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Lessons in Love from Jason Danieley

by Brian Kellow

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Jason Danieley in his cabaret show, “Romantic Notions," at Feinstein’s/54 Below
Courtesy of Feinstein’s/54 Below

"THE GREATEST THING you’ll ever learn is just to love and be loved in return.” That final line of eden ahbez’s 1940s hit “Nature Boy,” provided the road map for Jason Danieley’s new cabaret show, “Romantic Notions,” which recently played at Manhattan’s popular night spot Feinstein’s/54 Below. It’s an uncommonly moving club act. 

The show has a very personal focus: it’s a kind of extended love letter to his wife of nearly eighteen years, the stunning Broadway musical star Marin Mazzie, who a few months ago was diagnosed with ovarian cancer. Danieley spoke of the challenges of the couple’s past several months with admirable spirit and grace, and not a trace of self-pity. Mazzie and Danieley are a highly respected couple in the Broadway world, and I’m certain that most people in the room were to some degree aware of their struggle. Danieley assured the audience that Mazzie’s prognosis is promising. But what struck me most about the evening was how well the show would hang together even without the painful subtext.

Danieley possesses enormous charm and vitality onstage; he comes across as one of those nice boys who enjoys teasing out his devilish streak; there’s always a glint in his eye, even when he’s at his most winningly warm. (This combination of qualities made him perfect casting as Johnny Nolan in Encores!’ presentation of Arthur Schwartz and Dorothy Fields’ A Tree Grows in Brooklyn a decade ago.) He spoke of his early quest for love as a kind of driving obsession, and here he was extremely moving in Marc Blitzstein’s “I Wish It So,” even when the arrangement seemed at times to work against him. His voice had a thrilling freedom on some of the rock numbers like the Beatles’ “Something,” and his boyish ardor enlivened a middling number like “I Am Loved” from Cole Porter’s 1950 Broadway show Out of This World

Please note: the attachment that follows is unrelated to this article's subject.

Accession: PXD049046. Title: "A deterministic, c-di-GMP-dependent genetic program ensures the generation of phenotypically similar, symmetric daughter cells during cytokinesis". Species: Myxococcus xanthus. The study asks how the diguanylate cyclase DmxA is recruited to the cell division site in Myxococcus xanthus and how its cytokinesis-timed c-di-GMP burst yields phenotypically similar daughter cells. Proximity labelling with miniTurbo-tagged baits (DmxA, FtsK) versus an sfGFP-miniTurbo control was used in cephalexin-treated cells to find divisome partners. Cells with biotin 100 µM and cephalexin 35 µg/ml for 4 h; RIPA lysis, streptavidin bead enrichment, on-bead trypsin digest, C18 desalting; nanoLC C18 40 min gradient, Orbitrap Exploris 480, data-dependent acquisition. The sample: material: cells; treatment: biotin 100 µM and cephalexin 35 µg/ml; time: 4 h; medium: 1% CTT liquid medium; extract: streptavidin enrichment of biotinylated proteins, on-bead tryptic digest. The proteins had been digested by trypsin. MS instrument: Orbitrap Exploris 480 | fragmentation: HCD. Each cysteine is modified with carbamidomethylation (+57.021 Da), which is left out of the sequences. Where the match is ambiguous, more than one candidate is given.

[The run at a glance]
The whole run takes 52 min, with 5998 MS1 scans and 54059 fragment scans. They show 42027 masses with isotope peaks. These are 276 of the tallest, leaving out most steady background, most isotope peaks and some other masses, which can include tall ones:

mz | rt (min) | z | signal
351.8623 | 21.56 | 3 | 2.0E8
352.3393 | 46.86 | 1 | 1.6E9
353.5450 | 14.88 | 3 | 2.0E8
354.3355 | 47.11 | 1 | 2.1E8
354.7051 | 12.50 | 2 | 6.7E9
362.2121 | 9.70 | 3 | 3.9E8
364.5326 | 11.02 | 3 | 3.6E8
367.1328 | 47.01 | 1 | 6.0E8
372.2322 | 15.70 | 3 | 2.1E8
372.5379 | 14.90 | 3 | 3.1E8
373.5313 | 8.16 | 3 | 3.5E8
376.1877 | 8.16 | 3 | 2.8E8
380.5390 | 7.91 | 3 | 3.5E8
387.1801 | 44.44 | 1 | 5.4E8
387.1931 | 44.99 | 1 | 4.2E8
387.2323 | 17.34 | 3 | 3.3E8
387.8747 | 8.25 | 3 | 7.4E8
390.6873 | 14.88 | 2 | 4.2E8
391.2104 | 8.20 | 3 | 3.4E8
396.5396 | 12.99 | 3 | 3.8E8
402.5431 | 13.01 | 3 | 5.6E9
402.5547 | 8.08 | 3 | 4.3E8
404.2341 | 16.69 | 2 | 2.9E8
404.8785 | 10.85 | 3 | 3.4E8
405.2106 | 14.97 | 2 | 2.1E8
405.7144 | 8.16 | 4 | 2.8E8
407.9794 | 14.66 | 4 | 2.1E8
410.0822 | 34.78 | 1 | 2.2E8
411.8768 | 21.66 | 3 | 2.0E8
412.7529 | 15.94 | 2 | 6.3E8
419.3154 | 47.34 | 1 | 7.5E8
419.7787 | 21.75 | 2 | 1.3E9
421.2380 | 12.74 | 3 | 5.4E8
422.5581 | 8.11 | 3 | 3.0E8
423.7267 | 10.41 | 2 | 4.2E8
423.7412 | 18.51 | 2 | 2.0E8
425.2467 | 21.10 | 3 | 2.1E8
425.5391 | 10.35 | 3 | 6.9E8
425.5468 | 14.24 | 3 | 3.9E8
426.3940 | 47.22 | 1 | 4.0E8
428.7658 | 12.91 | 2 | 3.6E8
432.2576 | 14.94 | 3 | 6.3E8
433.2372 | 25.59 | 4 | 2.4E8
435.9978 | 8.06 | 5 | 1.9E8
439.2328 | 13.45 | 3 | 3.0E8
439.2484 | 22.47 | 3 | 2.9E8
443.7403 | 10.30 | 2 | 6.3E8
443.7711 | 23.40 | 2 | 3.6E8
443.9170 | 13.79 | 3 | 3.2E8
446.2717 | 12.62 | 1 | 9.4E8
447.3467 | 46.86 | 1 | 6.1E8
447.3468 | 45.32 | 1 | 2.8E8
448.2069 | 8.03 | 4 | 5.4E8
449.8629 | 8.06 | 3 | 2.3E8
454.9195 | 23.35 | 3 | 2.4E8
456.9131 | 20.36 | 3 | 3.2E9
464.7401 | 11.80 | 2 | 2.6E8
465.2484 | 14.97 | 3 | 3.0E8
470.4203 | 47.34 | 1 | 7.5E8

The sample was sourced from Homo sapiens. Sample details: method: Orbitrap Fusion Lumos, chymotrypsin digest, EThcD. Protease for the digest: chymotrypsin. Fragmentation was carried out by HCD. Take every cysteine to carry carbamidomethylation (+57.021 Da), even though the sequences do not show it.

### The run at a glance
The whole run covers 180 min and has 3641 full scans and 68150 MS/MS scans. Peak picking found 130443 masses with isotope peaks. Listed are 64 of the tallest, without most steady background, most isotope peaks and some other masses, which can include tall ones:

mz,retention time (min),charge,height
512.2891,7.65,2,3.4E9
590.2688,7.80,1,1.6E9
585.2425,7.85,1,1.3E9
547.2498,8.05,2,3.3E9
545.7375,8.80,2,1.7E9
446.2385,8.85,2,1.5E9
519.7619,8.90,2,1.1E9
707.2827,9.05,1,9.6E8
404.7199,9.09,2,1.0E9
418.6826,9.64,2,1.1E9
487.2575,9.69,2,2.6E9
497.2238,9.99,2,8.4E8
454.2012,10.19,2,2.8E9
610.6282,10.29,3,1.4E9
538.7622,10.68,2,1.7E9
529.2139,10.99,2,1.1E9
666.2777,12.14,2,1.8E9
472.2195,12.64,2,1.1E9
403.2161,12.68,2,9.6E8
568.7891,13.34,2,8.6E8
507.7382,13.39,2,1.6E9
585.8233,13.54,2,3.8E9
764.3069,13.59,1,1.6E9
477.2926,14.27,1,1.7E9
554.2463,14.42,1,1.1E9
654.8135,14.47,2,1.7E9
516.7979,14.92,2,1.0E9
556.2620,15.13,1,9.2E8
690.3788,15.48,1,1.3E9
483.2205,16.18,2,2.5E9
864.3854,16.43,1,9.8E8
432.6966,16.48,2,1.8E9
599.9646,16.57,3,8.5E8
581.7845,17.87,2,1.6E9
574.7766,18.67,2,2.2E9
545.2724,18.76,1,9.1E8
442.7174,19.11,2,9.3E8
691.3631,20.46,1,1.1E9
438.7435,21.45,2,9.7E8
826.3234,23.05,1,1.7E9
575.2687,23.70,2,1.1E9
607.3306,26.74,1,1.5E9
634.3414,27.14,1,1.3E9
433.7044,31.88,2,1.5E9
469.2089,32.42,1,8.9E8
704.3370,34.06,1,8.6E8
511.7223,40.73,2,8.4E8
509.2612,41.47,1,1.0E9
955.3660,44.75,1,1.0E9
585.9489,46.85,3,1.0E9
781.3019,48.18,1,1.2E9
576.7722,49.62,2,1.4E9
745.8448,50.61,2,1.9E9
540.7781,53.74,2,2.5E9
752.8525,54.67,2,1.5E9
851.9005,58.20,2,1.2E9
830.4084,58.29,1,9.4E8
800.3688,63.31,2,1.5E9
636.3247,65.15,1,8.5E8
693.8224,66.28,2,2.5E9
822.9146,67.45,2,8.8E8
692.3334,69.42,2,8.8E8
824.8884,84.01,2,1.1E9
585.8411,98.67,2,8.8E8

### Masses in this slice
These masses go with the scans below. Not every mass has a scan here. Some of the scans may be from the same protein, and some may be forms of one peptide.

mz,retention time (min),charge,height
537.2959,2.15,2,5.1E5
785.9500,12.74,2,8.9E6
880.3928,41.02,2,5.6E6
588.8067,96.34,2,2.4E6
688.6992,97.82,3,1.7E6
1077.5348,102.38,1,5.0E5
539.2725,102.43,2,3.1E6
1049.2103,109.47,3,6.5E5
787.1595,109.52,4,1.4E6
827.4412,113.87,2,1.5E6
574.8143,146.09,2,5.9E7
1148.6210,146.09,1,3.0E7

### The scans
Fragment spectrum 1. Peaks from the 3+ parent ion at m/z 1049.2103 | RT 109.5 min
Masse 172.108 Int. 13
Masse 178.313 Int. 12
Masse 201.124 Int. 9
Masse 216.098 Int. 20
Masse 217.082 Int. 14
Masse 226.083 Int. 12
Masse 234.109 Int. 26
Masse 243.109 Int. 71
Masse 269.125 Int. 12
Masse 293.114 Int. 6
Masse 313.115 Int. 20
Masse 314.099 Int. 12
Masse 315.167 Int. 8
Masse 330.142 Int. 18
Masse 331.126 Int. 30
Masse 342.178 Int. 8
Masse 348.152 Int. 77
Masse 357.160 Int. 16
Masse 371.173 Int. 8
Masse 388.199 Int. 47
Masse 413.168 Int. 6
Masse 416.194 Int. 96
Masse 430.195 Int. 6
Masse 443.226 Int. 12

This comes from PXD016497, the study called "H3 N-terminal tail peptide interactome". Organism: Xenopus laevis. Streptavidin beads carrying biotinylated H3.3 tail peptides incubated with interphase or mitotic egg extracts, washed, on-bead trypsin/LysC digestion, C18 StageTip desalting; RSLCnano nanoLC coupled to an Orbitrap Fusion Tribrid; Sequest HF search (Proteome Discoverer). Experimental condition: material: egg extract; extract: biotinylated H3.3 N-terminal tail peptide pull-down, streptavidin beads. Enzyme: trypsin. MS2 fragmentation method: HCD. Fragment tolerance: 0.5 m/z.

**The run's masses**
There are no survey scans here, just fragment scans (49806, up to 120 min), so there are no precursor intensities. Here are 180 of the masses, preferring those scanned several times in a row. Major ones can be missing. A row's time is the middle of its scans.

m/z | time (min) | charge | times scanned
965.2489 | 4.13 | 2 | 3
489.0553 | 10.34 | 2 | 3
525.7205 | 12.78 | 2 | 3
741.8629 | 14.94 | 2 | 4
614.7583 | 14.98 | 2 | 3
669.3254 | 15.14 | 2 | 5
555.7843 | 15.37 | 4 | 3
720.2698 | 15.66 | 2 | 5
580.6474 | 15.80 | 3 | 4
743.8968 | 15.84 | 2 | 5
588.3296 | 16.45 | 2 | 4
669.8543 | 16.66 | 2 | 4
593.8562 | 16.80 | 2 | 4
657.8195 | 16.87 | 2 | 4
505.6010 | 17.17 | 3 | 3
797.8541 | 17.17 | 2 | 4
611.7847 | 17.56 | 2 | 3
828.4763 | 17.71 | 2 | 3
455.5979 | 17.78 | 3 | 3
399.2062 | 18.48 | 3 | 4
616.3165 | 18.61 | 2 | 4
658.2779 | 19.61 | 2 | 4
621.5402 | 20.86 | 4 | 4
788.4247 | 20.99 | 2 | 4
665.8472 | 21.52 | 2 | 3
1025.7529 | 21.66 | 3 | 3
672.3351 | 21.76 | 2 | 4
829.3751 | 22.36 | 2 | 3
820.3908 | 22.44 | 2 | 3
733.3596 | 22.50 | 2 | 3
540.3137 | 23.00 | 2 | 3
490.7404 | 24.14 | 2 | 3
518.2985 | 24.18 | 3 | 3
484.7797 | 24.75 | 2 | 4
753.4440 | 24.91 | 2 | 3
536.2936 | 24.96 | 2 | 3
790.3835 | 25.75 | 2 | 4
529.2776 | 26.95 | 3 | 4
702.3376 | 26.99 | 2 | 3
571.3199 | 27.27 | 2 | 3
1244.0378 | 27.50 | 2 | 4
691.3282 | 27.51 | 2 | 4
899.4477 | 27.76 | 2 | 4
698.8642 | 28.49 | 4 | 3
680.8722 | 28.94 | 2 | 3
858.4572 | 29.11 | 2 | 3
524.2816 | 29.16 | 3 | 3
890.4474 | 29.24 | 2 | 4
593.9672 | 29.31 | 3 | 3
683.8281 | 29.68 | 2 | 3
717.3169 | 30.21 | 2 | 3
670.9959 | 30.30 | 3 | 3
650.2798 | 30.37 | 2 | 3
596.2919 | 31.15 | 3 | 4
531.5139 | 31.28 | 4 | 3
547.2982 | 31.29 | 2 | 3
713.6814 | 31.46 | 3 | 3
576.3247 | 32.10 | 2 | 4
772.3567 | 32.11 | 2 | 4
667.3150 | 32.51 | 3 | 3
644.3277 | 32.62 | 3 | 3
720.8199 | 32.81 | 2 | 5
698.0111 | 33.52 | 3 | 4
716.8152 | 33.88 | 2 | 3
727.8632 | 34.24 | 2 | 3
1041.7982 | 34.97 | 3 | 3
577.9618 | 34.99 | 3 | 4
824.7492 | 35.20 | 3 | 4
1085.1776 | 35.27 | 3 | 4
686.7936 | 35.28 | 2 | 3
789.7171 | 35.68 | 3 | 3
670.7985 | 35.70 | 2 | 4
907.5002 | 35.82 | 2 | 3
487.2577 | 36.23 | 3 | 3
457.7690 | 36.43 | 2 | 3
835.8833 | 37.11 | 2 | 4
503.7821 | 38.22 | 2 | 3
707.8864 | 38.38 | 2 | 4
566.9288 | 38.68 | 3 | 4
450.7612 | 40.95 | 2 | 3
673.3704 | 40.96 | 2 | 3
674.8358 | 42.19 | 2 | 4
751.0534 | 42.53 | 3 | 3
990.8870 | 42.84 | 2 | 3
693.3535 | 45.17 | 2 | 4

The lower part of Danieley’s voice is marked by a distinctively quick vibrato, something he often eschews when he reaches the upper range. And it’s the top of his voice, deployed with thrilling fearlessness, that explains why he’s become a treasured musical-theater star. The emotional high point of the show came near the end with his intensely personal rendition of Kismet’s “And This is My Beloved.” Yet his Vegas-y take on the pop classic “For Once in My Life” was, oddly, almost equally moving—because it was loaded with the emotional truth that marks so much of Danieley’s work. His trio was composed of drummer Clint DeGanon, bassist Pete Donovan, and pianist Tedd Firth, whose power and articulation at the keyboard are second to none. —Brian Kellow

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